This all started last November with an email to Lyam, asking if I could write a weekly column for a magazine from a university I don’t even go to. And now, after countless late nights, 2.25L bottles of Coke Zero, bible documentaries and episodes of the H3 Podcast, here we are. The last issue of 2018. Fucking finally.
My goal with these articles was to figure out why anyone would want to start a band in a farming town at the bottom of the world. It’s not like there’s any record labels that will sign you, music stores you can sell your record in, or venues you can sell out. Unless you’re Kimbra or Devilskin, you’re almost guaranteeing your own failure. We are Sisyphus with syphilis, pushing our giant rock up Grantham Street, being crushed like Midnight Youth’s dreams in the band rotunda a few years back.
And there’s something magical in that. It’s the kind of harsh realisation that doesn’t leave any room for pretentiousness or ego. There isn’t anyone in this city that’s going to give a flying fuck if you have 10,000 followers or views or plays or people in the crowd. We’re all in this together – thrashing around in the dirt and the mud.
After all the musicians I talked to, the albums I pored over, and the internet stalking I did, I feel like I actually learned something. I’ve seen live music in garages and 300 capacity rooms disguised as Jim Beam advertisements; I’ve heard music recorded by professional studios and toasters; I’ve talked to people from all walks of life that can transcend and translate their experiences into the universal language of music.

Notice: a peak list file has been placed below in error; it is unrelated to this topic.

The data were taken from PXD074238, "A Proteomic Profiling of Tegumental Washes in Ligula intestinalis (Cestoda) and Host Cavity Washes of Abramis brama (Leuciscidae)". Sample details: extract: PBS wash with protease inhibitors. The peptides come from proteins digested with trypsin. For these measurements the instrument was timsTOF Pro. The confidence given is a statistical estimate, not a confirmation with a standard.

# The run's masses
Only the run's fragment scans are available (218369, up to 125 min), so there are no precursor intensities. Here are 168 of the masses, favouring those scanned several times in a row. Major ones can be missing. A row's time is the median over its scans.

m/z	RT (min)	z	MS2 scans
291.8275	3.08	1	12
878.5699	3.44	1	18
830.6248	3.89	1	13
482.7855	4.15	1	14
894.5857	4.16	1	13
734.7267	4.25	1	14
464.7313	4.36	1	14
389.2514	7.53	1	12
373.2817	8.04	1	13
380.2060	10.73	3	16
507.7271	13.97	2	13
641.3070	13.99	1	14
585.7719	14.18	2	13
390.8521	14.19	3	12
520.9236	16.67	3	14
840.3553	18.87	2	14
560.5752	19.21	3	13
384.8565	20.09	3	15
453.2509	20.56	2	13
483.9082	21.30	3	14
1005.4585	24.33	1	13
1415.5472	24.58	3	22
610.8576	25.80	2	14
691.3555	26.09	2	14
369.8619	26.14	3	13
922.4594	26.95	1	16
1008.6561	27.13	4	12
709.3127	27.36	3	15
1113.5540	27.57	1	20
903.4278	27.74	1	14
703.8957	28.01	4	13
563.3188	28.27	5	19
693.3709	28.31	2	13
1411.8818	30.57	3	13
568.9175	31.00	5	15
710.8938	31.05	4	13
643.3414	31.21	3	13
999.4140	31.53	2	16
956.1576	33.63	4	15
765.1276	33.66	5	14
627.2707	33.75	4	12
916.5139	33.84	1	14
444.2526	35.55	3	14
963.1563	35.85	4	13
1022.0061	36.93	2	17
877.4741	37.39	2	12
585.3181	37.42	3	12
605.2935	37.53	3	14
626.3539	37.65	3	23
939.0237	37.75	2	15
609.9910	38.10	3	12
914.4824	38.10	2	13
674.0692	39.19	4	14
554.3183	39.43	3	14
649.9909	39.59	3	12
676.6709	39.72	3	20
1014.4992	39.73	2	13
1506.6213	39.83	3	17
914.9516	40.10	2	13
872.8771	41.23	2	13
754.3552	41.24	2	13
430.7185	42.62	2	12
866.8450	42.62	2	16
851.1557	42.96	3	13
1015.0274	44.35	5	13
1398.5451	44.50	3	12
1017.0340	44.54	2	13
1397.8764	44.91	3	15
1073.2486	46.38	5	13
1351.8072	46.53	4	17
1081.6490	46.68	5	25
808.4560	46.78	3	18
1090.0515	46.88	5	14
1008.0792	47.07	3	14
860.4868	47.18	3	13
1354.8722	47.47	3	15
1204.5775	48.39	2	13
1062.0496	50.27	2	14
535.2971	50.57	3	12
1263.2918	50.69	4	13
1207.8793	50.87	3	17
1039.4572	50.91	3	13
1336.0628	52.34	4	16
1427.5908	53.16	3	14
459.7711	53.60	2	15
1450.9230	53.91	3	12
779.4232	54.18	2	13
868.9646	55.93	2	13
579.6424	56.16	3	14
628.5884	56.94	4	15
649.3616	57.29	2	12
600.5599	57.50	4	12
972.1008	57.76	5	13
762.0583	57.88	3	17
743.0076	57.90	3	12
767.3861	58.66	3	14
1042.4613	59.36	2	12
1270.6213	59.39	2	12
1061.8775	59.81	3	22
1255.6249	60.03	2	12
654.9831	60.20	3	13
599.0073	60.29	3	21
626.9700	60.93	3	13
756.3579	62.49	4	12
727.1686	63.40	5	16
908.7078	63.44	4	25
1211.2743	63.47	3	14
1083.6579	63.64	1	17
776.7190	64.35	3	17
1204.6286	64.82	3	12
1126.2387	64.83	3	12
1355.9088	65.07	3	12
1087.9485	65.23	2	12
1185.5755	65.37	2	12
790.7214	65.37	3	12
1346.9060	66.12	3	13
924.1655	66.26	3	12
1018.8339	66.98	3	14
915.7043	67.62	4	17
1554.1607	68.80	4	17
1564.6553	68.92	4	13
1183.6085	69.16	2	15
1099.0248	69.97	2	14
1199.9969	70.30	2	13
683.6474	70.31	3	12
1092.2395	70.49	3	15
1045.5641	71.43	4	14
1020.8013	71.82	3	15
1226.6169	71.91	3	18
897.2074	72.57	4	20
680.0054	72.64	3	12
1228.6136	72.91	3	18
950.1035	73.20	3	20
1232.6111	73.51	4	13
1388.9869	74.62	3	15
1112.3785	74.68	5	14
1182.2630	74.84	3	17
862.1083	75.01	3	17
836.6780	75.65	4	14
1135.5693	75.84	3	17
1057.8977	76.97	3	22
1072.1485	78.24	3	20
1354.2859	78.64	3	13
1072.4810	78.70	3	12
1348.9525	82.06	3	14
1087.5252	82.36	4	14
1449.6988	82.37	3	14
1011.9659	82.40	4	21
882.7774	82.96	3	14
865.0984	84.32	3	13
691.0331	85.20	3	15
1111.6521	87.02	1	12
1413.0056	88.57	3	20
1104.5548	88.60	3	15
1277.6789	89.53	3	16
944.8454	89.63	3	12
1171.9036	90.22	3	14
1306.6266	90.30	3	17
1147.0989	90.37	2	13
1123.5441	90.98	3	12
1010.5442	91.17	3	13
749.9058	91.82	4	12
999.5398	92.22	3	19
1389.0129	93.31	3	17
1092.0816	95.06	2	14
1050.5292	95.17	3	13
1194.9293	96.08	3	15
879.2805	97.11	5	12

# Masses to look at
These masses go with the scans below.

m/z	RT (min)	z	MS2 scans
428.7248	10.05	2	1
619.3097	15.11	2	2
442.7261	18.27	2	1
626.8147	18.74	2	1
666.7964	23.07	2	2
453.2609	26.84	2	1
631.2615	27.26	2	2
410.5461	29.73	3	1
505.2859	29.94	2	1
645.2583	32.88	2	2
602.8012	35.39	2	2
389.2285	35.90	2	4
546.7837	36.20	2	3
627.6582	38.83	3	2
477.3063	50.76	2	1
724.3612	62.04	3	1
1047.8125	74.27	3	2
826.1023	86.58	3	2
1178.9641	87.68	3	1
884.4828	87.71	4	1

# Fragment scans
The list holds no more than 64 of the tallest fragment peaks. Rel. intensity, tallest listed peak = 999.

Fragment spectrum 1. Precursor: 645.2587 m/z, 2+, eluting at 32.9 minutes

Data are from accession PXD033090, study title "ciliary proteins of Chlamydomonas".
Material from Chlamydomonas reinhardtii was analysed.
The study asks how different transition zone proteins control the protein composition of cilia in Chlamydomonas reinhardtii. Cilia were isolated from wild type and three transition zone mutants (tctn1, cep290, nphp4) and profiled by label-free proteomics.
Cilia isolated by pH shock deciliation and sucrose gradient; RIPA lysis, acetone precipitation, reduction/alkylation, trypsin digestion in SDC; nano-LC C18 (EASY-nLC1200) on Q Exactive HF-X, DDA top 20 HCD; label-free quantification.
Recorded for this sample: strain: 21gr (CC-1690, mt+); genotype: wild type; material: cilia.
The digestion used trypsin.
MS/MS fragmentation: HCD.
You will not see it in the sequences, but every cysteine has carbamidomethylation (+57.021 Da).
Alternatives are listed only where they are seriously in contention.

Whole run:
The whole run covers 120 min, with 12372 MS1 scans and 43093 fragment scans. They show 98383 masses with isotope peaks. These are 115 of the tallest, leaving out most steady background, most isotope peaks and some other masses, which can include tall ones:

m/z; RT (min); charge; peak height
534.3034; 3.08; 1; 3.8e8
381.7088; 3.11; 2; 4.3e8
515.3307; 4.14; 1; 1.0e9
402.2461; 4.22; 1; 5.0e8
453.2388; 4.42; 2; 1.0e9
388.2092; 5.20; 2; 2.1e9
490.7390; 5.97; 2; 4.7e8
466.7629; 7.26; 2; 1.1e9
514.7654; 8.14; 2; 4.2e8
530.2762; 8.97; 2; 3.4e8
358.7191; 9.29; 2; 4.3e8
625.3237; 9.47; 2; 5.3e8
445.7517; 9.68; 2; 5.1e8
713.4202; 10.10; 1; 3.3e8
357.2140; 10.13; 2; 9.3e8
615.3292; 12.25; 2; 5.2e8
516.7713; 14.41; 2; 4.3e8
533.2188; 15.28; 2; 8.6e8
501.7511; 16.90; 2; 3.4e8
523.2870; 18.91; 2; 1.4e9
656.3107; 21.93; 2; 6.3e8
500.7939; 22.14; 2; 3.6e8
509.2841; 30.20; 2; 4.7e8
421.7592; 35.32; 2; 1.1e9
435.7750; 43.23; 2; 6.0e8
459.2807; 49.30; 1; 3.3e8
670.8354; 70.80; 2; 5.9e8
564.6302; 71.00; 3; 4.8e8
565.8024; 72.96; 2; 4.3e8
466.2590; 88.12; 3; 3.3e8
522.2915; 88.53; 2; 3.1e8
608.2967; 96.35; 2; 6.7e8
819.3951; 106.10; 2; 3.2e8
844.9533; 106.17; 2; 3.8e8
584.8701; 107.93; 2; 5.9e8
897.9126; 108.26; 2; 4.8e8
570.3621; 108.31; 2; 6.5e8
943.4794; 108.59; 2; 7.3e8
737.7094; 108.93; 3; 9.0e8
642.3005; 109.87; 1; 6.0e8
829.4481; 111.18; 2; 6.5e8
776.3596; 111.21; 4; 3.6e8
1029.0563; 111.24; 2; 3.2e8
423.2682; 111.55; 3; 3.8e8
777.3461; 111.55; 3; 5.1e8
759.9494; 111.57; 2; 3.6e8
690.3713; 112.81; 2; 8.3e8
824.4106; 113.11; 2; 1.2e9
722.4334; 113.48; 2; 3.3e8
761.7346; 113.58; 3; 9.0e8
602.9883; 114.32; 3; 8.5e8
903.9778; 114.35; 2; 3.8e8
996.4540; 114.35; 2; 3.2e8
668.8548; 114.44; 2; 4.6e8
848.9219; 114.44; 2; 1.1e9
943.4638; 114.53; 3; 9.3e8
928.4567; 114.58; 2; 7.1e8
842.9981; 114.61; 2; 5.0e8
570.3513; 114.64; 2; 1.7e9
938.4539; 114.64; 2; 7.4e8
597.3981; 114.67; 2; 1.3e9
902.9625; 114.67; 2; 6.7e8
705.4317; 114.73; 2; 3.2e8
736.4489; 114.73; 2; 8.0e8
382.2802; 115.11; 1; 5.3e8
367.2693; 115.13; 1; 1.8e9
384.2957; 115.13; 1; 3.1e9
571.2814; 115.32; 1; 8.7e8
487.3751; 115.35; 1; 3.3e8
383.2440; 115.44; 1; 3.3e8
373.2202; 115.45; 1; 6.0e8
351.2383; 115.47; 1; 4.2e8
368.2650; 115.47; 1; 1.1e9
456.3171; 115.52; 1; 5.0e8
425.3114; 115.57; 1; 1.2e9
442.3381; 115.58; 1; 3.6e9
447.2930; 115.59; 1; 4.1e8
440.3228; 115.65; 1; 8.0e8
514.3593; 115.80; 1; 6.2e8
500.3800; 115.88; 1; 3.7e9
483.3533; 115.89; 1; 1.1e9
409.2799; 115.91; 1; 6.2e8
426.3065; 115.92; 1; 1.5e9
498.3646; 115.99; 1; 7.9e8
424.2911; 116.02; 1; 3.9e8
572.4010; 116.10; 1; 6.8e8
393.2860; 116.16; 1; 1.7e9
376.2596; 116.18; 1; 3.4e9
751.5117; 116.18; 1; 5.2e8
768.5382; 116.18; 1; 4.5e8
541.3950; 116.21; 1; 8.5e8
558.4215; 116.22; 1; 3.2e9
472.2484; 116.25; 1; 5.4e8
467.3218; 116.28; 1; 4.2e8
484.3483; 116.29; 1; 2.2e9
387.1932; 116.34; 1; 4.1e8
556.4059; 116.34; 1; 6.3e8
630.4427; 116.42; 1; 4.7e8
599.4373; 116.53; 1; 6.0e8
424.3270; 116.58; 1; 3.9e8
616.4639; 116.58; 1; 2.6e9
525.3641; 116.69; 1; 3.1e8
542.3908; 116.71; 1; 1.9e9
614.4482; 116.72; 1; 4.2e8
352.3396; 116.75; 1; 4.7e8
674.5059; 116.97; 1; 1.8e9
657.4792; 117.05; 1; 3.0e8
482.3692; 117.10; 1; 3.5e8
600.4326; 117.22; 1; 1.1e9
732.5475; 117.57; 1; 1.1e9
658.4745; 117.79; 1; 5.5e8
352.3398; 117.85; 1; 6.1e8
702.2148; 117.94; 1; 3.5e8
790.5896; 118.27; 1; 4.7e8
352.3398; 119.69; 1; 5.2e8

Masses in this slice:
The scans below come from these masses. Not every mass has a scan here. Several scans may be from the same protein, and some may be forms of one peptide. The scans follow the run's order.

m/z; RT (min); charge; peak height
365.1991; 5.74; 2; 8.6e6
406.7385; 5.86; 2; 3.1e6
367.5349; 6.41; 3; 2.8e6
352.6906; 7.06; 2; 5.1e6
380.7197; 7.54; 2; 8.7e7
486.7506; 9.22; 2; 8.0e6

I learned about the key ingredients of a thriving musical community: people need connection. People need to feel safe in the environments they choose to be in. People need to feel accepted, welcomed into, and celebrated in our local music scene. Sometimes, we’re okay at that, and sometimes, we miss the mark. But we’re learning as we go, and if the people I’ve interviewed this year are any indication, we’ll get there. We’re getting there.
I also learned about our shortcomings. Venues are understaffed and overworked. Diversity in music isn’t as celebrated as it should be. People don’t come to shows. We need more bands, more promoters, more drummers, and more music. We need to trust ourselves and the art that we create. And above all, we need one another.
But we do this for ourselves; the 13-year-old version that’s losing their shit seeing a band for the first time. We do this for each other, ‘cause we know how easy it is to sink into the darkness without a community to belong to. And we do this for you; for the possibility and privilege to be a soundtrack to your life.
I hope you learned something too or, at the very least, had something to read while you were taking a shit. Thanks to the team at Nexus, everyone that read my ramblings, and the people who messaged me saying nice things when I accidentally became the Champion of the Left. If I can leave you with any advice, it’s this: if you think our music scene sucks, put your own fucking show on, then.